CLARE County Council is to contribute €5,000 towards a feasibility study of Doonbeg Pier. This will evaluate the potential of upgrading the pier, which has been the subject of a long campaign by Doonbeg Community Council. “Doonbeg has a small pier which is inadequate and because it is tidal people can only access the pier at certain tides. The community is doing everything to develop tourism. Doonbeg is on the coast, so sea-angling would be a normal extension of its tourism product,” commented Clare TD Michael McNamara. “I expect that sea-angling would be popular with customers of Doonbeg Golf Resort. Now that the resort is part of the worldwide Trump organisation, there is renewed optimism in Doonbeg for the future of tourism and the upgrade of the local pier infrastructure has to be considered as a good investment,” he added. Money is available from the Department of Agriculture, Food and the Marine to develop piers but only when the project …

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Kilkee Strand Line ‘war zone’

THREE weeks after Storm Darwin resulted in serious damage to the seawall and the Strand Line in Kilkee, the damage is still evident on the seafront. The issue was raised at this week’s West Clare Electoral Area meeting by Councillor Patrick Keane, who asked for a report on what he called “the sinking Strand Line road,” in Kilkee. Loop Head Tourism chairman and Kilkee business man, Cillian Murphy has also expressed concern at the state of the Strand Line, comparing it to a war zone. “I’m standing here looking at a hole that has been dug out of the pavilion in front of the Esplanade. It must be 30 feet by 40 feet. There was a small breach but the sea is after widening the breach and sucking everything out from underneath it. A load of concrete would have shuttered up the front of it and prevented further damage,” Cillian Murphy suggested. “From the esplanade down as far as the …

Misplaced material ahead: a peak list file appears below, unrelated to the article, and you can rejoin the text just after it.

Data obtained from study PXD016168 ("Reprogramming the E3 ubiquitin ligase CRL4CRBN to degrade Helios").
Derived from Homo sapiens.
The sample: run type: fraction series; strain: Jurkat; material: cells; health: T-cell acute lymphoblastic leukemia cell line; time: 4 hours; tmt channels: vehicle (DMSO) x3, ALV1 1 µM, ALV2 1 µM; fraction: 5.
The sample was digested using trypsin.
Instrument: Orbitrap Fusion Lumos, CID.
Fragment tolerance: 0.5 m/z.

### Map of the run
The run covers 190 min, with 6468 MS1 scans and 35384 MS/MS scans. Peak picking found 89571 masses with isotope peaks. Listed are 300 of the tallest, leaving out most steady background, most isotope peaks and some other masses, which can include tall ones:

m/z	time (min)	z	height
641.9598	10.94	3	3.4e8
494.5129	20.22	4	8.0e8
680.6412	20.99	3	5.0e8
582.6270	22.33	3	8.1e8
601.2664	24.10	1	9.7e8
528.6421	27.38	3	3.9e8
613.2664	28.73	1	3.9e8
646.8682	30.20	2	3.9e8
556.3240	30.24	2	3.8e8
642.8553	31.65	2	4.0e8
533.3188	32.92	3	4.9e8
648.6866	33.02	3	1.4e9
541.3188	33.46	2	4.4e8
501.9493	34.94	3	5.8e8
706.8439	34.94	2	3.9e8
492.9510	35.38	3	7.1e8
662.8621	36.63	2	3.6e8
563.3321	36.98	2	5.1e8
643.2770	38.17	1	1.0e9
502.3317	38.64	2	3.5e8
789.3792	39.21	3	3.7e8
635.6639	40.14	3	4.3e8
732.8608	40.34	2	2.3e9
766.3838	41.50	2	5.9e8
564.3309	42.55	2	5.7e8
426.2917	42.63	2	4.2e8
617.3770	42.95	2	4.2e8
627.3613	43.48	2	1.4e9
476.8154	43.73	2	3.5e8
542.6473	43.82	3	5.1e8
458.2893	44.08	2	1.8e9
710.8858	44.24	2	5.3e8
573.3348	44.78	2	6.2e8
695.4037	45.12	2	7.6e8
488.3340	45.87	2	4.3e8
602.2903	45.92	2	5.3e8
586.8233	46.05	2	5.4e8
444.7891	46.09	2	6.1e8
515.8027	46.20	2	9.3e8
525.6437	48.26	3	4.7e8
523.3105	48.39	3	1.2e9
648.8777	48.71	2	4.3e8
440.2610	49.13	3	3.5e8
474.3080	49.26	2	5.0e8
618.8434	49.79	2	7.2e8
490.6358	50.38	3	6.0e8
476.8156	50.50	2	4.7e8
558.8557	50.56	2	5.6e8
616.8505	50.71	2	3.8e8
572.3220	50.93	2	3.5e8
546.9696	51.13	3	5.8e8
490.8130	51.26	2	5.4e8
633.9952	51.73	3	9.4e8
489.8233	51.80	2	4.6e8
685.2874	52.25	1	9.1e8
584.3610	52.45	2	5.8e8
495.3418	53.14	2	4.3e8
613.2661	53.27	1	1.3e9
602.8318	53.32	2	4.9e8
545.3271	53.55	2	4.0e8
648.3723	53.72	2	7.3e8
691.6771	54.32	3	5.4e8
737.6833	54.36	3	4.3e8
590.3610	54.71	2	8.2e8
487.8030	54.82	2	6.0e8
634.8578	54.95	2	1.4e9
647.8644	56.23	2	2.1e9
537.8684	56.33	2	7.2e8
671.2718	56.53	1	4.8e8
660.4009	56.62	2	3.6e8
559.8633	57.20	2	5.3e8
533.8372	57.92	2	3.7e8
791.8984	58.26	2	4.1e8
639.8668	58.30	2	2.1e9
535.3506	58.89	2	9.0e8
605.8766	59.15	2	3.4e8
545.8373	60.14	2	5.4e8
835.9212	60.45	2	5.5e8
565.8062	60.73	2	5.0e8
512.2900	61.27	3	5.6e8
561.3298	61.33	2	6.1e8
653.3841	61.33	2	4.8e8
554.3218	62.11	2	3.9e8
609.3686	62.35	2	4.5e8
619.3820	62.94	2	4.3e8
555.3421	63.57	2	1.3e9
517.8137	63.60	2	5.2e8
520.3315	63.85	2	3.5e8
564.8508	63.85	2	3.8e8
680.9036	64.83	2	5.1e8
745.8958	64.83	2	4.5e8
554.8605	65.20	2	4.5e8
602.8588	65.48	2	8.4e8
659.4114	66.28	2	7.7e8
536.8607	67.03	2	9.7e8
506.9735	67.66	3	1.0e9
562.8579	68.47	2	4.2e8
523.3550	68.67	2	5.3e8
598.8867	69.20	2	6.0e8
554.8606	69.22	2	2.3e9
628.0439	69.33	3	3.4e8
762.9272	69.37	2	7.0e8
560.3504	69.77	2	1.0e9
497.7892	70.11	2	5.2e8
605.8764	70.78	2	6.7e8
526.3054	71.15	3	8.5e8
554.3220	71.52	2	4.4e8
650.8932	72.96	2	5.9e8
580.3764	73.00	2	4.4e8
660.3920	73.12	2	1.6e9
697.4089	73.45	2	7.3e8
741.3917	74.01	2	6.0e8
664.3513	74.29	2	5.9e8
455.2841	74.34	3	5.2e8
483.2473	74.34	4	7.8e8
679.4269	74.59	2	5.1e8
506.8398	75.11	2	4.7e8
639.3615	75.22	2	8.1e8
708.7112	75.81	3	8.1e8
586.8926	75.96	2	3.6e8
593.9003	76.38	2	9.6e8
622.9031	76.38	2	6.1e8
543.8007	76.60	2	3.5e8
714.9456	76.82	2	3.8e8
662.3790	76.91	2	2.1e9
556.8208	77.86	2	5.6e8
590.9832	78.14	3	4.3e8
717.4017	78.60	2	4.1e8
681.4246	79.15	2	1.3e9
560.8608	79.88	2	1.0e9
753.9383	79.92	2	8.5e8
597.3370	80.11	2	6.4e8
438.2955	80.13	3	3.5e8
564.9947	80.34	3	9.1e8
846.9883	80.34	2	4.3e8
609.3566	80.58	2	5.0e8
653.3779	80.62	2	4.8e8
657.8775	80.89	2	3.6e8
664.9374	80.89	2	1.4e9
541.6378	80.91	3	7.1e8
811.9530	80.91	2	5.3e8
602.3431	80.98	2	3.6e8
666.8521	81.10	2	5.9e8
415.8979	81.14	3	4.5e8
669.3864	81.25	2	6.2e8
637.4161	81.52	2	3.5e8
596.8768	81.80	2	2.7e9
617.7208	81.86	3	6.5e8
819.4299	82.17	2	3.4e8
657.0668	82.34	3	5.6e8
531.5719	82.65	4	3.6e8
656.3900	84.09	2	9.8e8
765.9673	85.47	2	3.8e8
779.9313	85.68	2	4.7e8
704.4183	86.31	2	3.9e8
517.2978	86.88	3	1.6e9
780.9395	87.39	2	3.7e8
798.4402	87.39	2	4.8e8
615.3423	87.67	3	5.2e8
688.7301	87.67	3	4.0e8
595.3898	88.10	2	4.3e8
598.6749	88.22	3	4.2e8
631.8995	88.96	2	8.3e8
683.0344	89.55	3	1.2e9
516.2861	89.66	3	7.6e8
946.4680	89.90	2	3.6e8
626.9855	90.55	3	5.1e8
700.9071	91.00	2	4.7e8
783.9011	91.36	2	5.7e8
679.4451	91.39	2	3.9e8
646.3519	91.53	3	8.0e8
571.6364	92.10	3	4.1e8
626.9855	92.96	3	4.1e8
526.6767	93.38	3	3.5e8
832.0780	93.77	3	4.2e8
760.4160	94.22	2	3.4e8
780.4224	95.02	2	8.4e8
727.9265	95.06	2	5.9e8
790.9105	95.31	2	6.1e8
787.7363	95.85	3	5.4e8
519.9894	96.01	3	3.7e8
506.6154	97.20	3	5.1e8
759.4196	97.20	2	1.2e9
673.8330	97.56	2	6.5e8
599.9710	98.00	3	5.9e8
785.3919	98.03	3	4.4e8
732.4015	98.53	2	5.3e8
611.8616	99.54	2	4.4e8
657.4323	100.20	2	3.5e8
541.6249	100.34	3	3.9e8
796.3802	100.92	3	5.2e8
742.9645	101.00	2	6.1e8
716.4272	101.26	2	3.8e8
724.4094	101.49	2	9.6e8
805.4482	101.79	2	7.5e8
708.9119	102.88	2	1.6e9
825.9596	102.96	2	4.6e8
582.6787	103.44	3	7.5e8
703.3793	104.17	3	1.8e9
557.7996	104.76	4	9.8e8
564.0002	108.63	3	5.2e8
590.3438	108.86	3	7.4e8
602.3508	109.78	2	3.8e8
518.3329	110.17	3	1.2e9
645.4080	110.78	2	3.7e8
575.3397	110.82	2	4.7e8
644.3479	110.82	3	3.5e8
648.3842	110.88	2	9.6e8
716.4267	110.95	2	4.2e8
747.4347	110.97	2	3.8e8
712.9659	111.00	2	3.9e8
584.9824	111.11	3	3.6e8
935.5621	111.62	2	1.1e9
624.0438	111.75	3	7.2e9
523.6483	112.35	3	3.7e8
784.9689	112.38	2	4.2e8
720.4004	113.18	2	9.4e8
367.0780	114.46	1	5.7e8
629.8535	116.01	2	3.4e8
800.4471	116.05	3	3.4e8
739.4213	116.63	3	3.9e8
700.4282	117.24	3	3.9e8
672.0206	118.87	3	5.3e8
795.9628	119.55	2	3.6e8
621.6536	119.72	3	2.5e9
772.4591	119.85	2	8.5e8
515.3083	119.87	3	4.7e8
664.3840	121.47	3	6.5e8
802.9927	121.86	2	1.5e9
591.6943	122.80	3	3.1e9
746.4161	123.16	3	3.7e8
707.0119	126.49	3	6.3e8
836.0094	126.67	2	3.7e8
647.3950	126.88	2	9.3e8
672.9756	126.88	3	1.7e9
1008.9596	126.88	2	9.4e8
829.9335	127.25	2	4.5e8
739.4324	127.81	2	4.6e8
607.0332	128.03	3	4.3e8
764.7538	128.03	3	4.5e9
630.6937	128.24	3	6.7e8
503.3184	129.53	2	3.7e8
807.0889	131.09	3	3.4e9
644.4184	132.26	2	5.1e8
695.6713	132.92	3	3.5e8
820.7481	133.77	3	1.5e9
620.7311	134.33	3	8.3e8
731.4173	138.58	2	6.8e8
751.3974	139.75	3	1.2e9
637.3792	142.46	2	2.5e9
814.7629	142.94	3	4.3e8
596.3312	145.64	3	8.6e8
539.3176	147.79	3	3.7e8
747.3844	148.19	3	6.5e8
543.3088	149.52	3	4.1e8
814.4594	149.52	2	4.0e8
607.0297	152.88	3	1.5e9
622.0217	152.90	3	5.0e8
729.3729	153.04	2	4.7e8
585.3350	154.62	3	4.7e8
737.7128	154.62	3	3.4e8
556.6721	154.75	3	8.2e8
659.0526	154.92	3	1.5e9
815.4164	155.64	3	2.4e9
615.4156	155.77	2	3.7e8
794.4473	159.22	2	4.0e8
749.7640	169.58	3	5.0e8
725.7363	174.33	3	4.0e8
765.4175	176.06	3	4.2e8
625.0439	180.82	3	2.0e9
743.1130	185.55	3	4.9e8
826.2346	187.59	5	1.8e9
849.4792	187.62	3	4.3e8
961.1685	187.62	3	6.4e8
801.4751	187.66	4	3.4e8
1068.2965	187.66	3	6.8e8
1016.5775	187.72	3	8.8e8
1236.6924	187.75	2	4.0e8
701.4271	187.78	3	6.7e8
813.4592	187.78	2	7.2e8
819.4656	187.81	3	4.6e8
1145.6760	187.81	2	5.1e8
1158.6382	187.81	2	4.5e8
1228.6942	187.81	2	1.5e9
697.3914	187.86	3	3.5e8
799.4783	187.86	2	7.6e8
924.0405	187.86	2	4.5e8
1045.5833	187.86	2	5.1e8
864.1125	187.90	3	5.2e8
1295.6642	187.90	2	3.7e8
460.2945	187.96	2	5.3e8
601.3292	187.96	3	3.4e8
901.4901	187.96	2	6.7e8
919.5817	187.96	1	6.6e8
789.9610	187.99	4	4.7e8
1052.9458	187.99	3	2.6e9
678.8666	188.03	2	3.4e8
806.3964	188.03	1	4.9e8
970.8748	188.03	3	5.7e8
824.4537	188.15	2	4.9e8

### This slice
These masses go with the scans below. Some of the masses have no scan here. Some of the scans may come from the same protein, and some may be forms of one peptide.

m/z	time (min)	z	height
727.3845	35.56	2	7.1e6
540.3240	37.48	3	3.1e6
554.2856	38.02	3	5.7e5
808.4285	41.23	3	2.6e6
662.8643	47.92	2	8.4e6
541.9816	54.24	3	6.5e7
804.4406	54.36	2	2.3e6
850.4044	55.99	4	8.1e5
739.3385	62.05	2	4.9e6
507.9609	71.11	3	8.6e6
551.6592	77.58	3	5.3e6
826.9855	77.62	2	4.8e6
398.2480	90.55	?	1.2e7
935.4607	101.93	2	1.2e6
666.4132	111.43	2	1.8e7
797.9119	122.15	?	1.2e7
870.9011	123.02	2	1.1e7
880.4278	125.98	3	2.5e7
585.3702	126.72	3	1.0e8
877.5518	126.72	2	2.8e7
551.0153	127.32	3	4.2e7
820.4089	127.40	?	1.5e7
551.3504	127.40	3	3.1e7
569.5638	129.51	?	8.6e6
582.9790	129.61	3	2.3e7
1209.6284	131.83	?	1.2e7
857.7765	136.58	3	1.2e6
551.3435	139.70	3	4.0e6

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The Maiden Aunt arrives in Kildysart

By Peter O’Connell KILDYSART Drama Group will present their production of Jimmy Keary’s The Maiden Aunt in the local community centre this Saturday and Sunday. This is the third time that the Kildysart players have staged a Jimmy Keary play.  They produced the world premiere of Too Close to Home in 2007 and Fortunes and Misfortunes in 2010.   Last year the group enjoyed enormous success with their production of A Wake in the West which, like this years production, was directed by Colin McMahon. “Last year was our biggest success to date. I’d say we turned away hundreds of people. We just didn’t have the room for them so we’re trying to keep up with that standard now which isn’t easy,” the play director told The Clare Champion. Some who attended last years play thought that they had wandered into a funeral home. Anybody who entered the hall by the rear door, were met with a ‘body’ which  was …